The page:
Beautiful, vibrant season – yours is the time of ripening, growth and providence. It is to your whim and that of the sun that the combined fates of the harvest and its dependents are left. Never does it seem that you will expire, and thus you – and all associated with you –revel in indolence and comfortable insensibility, obliviously apathetic of what may come. Yet the lambs will, inevitably, be led passively to the slaughter; the birds will flee to warmer climes when cold winds threaten and (most allegorically) thus do all things which appear glorious and beautiful – irrespective of implied promise – invariably cease. That’s what it means.
I have interpreted the speaker as Keats himself; more specifically, it may be that he recognized the pensive aspect of his train of thought and as such when Keats speaks “to autumn” he is speaking to himself and the morose condition he is currently in. The speaker is critical of the person of ‘Autumn’; I assert that the speaker is, more specifically, the aspect of Keats which impelled him to write yet more poetry; to continue his production of bountiful pages of flourishing prose and delightful philosophy. We can thus discern that the character, Autumn, is slowly becoming the bane of the poetic heart as the sun – Autumn’s (Keats’) muse – slowly leaves him/her. It is also not unreasonable to suggest that he – like most Romanticists – had a deep fascination with nature - hence, the recurring floral and faunal imagery.
Keats’ recognition of his own condition can be interpreted as the motivation for the conferral of human characteristics upon the character ‘Autumn’ contained herein. Quite apart from the term autumn being an apt metaphor for the subsidence of life, there are a number of excerpts which, I believe, substantiate this notion. “Sometimes whoever seeks abroad may find thee sitting careless on a granary floor.” In fact, it is true that Keats spent his premature twilight years (the time at which this work was written) in Rome, where he died. To be “sitting careless” is to have lost one’s passion for occupation or activity, as indeed is said of Keats as he quietly ebbed. Much of Keats’ poetry is concerned with the sorrow engendered by the realisation that one’s life is to be abbreviated and, as such, one’s talent and life’s work will be similarly wasted. In this manner, Keats may be said to have been “on a half-reaped furrow sound asleep”.
Perhaps least crucially to the basis of my interpretation – and certainly far more ambiguous – Keats would likely have used (opiate-based) painkillers near the end of the terminal illness. Explaining the other textual evidence, we may also assume that he was “Drowsed with the fume of poppies” and if not literally this (though opium was popular amongst literary circles of the time), I opine that he suggests the illness itself as the cause of his malaise. This provides greater insight into the intent of the poem; by personifying something otherwise entirely denuded of human feature, we are guided to appreciate Keats’ intention. We assume that (based on the description of physical features) Autumn is human. All one really requires to understand Keats is a rudimentary understanding of his context and (in, optionally, in other cases, a rather lascivious approach to poetry.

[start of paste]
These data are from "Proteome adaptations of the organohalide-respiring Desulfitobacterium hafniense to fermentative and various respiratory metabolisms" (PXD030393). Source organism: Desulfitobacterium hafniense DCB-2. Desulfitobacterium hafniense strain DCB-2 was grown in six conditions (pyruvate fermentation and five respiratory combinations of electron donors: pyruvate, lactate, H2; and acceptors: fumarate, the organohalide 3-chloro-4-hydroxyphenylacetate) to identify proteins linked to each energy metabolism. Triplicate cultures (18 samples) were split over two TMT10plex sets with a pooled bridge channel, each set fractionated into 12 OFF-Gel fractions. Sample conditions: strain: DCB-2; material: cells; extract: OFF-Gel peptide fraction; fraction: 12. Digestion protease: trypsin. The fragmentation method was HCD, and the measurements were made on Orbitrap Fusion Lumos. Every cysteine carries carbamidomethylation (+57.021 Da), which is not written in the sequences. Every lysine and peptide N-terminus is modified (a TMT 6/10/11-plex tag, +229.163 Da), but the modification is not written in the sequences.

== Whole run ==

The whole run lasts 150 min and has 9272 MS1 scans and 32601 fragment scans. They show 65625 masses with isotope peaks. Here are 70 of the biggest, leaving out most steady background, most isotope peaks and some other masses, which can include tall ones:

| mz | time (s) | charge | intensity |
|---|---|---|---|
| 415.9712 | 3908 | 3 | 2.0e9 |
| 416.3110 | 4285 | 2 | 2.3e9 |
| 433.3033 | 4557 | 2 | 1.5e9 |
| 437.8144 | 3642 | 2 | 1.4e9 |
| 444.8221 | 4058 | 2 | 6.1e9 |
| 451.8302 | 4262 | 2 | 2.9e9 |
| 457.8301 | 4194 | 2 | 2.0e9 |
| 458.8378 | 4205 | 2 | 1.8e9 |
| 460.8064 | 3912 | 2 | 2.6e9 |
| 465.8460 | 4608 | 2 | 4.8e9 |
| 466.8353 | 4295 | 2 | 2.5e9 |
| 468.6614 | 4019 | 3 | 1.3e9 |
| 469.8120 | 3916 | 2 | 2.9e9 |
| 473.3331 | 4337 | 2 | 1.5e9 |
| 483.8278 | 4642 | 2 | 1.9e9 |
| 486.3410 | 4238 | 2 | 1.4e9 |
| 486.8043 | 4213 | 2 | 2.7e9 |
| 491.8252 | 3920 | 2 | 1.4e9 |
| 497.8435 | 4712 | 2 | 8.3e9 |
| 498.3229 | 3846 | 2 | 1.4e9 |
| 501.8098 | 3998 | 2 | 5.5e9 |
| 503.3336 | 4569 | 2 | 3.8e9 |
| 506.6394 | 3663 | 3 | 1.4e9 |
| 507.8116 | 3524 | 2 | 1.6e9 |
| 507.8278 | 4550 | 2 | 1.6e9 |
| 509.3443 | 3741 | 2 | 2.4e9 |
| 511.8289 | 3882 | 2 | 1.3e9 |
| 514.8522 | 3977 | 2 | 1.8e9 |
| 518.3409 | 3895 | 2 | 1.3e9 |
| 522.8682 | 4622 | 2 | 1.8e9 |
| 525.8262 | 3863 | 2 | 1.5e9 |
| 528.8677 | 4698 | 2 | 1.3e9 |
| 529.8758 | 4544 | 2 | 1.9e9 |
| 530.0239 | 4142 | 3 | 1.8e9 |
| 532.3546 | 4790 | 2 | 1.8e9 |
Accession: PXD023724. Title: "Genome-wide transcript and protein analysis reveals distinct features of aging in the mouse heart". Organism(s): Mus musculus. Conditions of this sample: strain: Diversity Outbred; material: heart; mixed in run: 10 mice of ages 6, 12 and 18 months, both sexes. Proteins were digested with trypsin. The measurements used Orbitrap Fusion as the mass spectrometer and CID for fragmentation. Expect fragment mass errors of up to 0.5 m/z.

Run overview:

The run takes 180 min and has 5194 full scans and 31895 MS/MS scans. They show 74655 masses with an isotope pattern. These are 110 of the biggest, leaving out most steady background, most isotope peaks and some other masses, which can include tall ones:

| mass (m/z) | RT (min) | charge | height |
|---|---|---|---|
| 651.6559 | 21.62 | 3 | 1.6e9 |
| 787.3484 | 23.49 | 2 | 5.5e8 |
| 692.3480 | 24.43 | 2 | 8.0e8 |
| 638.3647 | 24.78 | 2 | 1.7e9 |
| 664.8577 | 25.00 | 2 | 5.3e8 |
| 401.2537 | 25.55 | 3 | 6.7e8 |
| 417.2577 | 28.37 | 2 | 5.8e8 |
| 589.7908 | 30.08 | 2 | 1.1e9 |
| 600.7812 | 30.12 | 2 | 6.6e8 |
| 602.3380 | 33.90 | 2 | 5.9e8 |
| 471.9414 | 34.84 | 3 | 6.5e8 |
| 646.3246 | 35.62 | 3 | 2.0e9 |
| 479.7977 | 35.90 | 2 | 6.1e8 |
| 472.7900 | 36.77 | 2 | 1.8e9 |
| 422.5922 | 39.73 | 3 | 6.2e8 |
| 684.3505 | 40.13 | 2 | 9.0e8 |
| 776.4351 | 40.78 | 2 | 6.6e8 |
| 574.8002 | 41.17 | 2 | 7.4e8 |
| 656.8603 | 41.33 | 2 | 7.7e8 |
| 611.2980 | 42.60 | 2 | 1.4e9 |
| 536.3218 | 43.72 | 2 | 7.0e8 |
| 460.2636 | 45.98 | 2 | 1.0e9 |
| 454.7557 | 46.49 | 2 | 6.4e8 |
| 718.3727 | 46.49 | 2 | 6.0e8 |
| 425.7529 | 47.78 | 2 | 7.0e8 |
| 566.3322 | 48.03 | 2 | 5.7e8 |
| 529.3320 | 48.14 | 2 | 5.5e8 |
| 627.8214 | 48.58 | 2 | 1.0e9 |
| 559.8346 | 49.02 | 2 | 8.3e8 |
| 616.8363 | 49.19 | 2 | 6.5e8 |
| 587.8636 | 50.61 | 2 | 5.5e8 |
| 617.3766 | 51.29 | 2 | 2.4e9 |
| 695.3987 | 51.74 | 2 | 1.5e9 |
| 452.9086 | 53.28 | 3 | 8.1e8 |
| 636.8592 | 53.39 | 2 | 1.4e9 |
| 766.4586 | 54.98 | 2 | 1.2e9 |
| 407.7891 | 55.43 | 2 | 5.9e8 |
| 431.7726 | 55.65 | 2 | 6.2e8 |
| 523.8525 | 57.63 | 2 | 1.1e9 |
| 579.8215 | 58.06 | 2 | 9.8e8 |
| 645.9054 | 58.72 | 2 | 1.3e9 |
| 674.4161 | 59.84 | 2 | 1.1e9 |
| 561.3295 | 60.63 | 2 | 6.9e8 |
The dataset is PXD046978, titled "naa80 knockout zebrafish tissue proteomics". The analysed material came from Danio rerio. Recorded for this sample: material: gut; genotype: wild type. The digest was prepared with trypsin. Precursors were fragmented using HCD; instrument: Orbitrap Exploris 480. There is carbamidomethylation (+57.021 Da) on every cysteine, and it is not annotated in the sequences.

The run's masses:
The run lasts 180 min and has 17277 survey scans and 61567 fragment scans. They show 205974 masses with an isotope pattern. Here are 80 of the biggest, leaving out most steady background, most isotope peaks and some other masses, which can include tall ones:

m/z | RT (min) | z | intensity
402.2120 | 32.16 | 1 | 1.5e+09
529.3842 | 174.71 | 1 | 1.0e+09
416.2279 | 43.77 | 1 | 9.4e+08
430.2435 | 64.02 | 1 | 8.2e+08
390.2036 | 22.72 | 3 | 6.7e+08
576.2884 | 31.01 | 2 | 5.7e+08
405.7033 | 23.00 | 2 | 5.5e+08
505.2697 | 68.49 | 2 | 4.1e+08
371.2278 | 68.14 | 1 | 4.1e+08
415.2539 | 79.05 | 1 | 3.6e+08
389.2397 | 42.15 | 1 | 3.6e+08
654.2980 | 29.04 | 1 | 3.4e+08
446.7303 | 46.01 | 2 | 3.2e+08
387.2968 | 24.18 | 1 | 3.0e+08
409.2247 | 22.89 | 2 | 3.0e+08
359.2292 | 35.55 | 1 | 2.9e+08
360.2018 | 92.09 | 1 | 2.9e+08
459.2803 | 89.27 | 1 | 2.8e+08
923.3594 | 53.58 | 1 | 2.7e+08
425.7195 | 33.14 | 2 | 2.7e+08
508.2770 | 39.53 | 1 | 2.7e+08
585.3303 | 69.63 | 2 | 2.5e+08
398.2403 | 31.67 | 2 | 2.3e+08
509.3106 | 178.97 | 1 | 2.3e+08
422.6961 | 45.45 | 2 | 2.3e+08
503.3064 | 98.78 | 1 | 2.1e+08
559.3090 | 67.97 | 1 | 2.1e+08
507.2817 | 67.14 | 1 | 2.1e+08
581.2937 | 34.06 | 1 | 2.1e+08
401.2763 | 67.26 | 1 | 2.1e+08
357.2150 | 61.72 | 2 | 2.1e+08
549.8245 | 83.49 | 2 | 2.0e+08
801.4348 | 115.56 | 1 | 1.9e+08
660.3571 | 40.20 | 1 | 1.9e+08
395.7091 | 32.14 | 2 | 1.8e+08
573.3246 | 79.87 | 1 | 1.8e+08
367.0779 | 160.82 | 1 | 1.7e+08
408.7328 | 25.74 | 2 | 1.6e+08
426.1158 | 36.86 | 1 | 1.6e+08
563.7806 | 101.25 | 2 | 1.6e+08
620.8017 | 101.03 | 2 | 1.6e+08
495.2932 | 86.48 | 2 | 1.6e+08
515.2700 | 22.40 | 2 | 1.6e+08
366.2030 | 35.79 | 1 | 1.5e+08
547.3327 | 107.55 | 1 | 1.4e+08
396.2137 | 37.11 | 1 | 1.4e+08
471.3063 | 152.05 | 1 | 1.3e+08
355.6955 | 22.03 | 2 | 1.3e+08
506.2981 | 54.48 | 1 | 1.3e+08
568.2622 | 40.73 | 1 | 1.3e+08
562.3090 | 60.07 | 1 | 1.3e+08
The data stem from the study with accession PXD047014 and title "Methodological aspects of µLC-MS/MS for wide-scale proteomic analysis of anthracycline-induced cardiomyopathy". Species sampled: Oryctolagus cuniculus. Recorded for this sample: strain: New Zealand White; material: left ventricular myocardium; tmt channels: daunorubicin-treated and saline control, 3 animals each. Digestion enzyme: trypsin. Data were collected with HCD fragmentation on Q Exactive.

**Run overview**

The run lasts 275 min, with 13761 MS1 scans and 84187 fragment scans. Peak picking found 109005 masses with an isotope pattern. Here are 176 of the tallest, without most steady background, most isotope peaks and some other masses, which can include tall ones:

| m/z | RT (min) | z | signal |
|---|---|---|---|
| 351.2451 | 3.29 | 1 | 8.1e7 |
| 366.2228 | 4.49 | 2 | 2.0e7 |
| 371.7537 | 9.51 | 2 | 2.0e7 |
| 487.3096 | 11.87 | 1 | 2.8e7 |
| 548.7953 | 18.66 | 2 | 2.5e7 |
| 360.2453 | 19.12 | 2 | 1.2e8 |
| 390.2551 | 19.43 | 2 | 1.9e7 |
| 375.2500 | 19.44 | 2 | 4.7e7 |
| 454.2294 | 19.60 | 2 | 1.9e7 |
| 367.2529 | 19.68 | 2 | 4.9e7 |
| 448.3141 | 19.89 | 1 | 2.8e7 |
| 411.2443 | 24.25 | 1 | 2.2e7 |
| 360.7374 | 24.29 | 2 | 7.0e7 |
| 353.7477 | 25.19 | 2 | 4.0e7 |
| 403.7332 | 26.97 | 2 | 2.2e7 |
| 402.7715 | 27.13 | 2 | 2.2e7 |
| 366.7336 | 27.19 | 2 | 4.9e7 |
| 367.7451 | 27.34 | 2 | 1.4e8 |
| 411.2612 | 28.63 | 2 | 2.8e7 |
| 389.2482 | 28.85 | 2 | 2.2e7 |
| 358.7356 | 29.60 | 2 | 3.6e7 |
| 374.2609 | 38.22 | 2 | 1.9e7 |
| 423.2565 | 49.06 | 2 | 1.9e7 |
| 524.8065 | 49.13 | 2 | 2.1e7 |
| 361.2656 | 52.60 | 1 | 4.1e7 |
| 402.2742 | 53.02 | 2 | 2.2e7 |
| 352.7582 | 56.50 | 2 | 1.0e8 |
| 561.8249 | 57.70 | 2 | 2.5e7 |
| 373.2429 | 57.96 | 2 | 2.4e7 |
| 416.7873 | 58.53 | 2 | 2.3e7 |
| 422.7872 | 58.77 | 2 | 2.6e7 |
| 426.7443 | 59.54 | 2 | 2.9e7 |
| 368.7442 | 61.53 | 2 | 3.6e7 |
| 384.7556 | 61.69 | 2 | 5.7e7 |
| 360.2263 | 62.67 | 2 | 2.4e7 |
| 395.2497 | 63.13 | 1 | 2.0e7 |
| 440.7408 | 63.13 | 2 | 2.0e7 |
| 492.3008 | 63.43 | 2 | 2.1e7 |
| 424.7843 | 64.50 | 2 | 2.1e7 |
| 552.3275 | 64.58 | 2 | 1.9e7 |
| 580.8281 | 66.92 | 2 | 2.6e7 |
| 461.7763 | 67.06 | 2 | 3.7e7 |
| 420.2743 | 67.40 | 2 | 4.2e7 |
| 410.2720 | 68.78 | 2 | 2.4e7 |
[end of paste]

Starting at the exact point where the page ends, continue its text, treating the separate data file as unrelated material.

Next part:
Personification was the first of two literary devices that I shall detail. The latter of these is juxtaposition. The feature most important in displaying the themes of entropy and transition is the fact that the poem places in direct (albeit initially subtle) contrast the two aspects of autumn; the season of reward, for hard work at the harvest, and the season which provides dire visions of the white-cloaked, barren winter to come. Furthermore, by interposing the stanza which details the apathy of Autumn between these two aspects we can recognize the manner in which viewers may be lulled into false security.
Notwithstanding that much of Keats’ more highly regarded work was produced within the span of a single year, I will articulate a distinctive link between this ode and another; namely, Ode on a Grecian Urn. In both poems immortality is beyond human reach (if such an interpretation you apply to ‘to Autumn’). Indeed, it might be said that the inscription upon the urn is a single moment – much akin to the transitory splendour of a northern hemisphere autumn – turned to a sterile eternity by its committal to physical memory.
I write and present this because it echoes my own fascination with the transitory nature of being and the dubious import of beauty; where Keats (in “Ode on a Grecian Urn”) conveys the message "Beauty is truth, truth beauty, that is all ye know on earth, and all ye need to know," he implies, in no uncertain terms, that beauty – and the memory of beauty – is all that is necessary for human happiness. In my esteem, there is some (very limited) truth in this. Autumn has only a conceptual eternity, though the short span it possesses is vivid and passionate.
Shelley and Keats make a good comparative study.